by The Alchemist
NYC born and bred musician Noah Chenfeld releases a whimsical and effervescent new video for the recent track, “Orioles,” directed and produced by filmmaker Ben Klein. Set entirely on a baseball field, the video moves through the customs and traditions of baseball, complete with Cracker Jacks, old school trading cards, doping up, and a silent nod to the legendary Barry Bonds.
Noah Chenfeld says of the video:
“Given the song title is also the name of a Major League Baseball team, I thought it would be fun to make a baseball-themed video, including all the strange quirks and rituals associated with it, a big joke really, starring my dad who proved to be a charismatic lead.”
The track is a contemporary pop-rock confection, fused with funky guitars and punchy synths. Noah devised “Orioles” entirely under quarantine, alone in his room with a laptop, guitar, and keyboard. To break up the days, Noah started running daily, and one day, in a state of post-run zen, Noah had noticed birds chirping, and was taken by their melody. He immediately ran to his phone to record the tune. That bird song became the starting point for “Orioles”.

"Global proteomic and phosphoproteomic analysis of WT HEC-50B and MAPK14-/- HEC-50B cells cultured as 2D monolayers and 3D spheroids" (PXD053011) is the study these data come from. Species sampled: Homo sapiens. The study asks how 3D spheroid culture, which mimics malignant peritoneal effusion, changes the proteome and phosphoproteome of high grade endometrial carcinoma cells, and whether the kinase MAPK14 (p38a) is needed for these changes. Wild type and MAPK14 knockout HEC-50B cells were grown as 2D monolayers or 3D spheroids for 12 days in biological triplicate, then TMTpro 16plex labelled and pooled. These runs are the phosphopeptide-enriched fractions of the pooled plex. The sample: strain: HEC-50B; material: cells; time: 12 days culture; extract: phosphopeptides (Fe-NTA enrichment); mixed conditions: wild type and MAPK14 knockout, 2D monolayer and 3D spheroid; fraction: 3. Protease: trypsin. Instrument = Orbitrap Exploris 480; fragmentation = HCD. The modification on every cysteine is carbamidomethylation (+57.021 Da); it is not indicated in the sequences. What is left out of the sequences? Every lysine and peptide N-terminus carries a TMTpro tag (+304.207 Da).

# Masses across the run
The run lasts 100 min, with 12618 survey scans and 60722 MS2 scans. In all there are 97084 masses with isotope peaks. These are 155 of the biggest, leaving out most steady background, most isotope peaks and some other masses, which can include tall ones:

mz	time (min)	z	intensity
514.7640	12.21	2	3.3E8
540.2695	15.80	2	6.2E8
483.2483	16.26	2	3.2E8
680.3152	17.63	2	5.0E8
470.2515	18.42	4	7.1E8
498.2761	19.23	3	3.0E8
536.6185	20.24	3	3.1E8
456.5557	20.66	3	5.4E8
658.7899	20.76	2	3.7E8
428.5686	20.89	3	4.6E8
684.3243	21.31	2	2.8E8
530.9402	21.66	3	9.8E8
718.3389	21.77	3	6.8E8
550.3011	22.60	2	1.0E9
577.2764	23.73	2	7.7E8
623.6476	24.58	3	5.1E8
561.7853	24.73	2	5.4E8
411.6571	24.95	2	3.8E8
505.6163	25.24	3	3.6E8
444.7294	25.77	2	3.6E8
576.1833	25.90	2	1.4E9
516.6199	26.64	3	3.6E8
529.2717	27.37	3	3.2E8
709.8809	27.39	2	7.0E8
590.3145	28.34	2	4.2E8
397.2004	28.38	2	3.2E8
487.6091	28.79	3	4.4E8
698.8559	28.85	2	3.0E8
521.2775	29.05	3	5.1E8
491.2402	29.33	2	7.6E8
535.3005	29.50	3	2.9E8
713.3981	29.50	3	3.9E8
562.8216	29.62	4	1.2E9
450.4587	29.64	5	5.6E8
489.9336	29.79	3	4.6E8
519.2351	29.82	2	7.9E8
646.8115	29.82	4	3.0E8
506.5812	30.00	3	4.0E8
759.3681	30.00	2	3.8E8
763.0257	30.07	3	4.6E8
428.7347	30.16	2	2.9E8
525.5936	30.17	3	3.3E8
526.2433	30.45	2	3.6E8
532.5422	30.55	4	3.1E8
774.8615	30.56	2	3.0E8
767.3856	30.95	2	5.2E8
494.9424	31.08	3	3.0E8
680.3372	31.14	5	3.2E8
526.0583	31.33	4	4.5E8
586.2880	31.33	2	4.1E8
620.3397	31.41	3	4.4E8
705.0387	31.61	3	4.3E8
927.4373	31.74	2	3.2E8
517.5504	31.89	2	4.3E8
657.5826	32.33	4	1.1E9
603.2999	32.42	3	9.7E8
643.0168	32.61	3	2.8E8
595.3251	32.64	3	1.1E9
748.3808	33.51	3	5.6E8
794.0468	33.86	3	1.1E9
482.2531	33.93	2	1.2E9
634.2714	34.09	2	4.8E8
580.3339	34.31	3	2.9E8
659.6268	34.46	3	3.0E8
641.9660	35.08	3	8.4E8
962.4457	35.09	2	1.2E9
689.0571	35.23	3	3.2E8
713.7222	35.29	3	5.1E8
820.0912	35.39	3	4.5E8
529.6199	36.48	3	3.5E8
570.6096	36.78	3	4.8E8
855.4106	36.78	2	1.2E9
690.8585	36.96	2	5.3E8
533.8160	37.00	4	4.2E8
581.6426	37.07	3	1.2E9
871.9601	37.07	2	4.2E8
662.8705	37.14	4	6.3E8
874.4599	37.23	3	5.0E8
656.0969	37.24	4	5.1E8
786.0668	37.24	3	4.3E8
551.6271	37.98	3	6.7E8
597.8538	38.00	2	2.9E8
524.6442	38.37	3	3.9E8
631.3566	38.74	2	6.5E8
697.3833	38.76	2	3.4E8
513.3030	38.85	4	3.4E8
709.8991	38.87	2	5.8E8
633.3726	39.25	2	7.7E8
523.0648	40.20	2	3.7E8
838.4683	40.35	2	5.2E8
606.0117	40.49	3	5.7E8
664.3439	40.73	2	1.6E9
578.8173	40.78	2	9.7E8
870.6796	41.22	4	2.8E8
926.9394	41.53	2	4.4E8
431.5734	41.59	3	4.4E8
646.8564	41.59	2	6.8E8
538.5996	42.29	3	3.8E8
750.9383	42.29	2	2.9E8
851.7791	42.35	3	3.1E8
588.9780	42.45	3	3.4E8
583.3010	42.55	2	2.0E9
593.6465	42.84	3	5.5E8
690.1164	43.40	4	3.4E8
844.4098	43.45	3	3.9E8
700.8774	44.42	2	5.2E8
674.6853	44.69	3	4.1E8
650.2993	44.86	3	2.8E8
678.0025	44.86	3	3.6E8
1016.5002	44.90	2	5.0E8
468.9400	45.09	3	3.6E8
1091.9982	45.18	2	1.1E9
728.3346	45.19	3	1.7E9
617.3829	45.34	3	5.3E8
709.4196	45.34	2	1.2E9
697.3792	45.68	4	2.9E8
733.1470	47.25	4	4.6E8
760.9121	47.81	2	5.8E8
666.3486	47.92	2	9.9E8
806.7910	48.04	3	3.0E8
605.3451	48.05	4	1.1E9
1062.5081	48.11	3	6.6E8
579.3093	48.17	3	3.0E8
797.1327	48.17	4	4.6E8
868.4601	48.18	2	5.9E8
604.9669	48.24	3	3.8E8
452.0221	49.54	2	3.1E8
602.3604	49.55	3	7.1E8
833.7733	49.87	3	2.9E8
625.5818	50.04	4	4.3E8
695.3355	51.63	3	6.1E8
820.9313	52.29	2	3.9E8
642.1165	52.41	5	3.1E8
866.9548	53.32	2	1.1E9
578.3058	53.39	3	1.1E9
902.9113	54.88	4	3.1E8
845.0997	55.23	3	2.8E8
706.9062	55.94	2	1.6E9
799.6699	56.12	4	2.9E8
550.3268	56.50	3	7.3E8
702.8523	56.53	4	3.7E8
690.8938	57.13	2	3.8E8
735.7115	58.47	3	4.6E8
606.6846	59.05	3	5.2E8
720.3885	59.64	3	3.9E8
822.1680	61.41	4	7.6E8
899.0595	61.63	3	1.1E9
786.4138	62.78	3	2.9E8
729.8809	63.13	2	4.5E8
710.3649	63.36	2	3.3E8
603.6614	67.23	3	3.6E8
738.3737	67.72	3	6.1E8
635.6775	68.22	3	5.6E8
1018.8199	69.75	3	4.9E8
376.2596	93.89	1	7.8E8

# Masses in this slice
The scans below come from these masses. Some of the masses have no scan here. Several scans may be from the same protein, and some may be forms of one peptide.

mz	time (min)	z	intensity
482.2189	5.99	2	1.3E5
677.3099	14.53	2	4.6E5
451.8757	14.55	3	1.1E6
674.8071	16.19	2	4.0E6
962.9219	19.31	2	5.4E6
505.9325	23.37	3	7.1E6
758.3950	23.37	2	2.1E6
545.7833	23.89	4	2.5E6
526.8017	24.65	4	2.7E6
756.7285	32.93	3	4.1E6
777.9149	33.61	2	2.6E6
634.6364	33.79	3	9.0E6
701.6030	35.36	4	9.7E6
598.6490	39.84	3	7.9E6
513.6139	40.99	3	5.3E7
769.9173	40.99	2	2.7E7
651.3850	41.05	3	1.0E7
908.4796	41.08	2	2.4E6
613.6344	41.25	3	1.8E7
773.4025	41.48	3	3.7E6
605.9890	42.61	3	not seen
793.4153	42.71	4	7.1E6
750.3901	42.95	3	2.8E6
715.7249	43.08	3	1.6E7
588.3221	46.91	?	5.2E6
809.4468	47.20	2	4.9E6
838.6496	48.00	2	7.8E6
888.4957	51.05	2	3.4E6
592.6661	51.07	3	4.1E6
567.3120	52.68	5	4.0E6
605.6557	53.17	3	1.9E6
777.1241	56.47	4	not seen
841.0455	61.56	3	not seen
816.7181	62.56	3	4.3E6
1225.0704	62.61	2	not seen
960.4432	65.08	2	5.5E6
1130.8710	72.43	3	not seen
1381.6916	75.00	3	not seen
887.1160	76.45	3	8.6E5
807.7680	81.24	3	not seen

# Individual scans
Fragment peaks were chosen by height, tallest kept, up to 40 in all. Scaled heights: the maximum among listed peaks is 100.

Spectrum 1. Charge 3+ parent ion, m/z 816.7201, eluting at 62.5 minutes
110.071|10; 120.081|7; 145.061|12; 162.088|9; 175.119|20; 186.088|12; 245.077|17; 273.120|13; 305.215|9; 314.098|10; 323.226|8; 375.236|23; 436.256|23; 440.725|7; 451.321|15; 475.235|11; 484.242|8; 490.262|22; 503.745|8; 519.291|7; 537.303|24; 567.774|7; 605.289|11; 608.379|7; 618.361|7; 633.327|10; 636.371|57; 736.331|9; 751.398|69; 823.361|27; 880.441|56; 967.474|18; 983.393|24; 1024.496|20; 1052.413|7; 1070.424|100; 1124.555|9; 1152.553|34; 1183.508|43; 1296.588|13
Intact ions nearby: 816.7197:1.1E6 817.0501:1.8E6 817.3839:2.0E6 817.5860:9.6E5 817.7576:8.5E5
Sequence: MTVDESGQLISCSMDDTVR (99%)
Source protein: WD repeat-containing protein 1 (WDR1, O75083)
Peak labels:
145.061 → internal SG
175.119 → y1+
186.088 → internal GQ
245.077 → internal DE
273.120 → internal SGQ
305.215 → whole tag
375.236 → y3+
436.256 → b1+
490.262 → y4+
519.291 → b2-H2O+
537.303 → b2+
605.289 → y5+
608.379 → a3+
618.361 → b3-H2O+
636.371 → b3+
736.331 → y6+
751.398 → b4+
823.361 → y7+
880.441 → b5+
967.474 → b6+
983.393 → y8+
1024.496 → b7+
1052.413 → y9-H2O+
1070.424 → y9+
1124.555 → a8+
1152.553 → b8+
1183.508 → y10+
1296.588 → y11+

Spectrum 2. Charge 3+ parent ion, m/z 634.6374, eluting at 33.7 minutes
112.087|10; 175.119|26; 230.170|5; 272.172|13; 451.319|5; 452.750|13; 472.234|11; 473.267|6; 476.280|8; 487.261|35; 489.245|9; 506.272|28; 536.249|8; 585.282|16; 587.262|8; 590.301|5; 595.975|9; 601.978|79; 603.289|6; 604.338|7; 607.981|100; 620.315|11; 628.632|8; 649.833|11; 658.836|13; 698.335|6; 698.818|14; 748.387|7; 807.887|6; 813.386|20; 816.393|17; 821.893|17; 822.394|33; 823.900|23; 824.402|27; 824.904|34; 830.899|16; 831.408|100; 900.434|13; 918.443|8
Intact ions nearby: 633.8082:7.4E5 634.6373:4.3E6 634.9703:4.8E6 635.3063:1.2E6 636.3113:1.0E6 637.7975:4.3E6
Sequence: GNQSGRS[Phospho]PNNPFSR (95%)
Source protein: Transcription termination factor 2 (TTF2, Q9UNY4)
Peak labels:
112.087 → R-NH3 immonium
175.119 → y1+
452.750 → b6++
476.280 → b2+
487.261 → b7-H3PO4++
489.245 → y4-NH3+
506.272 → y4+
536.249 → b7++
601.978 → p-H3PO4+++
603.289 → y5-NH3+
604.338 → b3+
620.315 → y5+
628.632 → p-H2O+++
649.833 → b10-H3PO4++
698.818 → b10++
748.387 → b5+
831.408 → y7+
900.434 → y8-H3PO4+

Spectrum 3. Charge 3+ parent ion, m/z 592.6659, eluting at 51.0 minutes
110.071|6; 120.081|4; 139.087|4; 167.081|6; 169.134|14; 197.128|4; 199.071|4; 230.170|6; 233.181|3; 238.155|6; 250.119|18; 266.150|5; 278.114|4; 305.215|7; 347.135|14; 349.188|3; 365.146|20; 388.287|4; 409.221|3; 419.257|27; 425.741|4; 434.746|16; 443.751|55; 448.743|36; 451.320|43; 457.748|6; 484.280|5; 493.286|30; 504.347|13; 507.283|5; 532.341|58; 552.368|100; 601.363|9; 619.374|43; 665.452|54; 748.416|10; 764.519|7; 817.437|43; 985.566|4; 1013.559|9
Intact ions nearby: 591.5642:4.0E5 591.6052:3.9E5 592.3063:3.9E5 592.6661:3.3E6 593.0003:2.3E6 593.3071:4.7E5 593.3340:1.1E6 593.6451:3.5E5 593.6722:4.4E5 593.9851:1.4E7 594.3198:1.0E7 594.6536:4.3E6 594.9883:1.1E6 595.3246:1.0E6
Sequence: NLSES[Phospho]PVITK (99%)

When we listened to the track we were most impressed with the way that he combines multiple portions of various genres and creates a very unique feel in this track. It has a pop feel in the vocals, while it also has some alternative elements to give it a calming feel. This is a great song to help the listener wind down after a long day at work. Check it out below.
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When D.C. venues were ready to reopen after COVID-19, indie pop duo GLOSSER was ready to perform. The two, Riley Fanning and Corbin Sheehan, formed the band pre-COVID out of a shared aesthetic vision and passion for music storytelling.
Their first album *DOWNER* was released in January 2023, however they have decided to release a [__deluxe version__](https://open.spotify.com/album/0KLORhtj3ohV4FtbdjoKu5?si=iNZX9fiZSm2M6V8pRdBkow) exactly one year later containing four new tracks – two remixes, a reimagined song, and a cover – that they are hoping will give it a second life and allow them to continue performing around the area.
The band explains that they have spent many shows opening for touring bands that traveled through D.C. “We made music and then venues started to open again,” Sheehan says. Rather than having the “typical grungy” D.C. band experience, they uniquely went straight to club shows.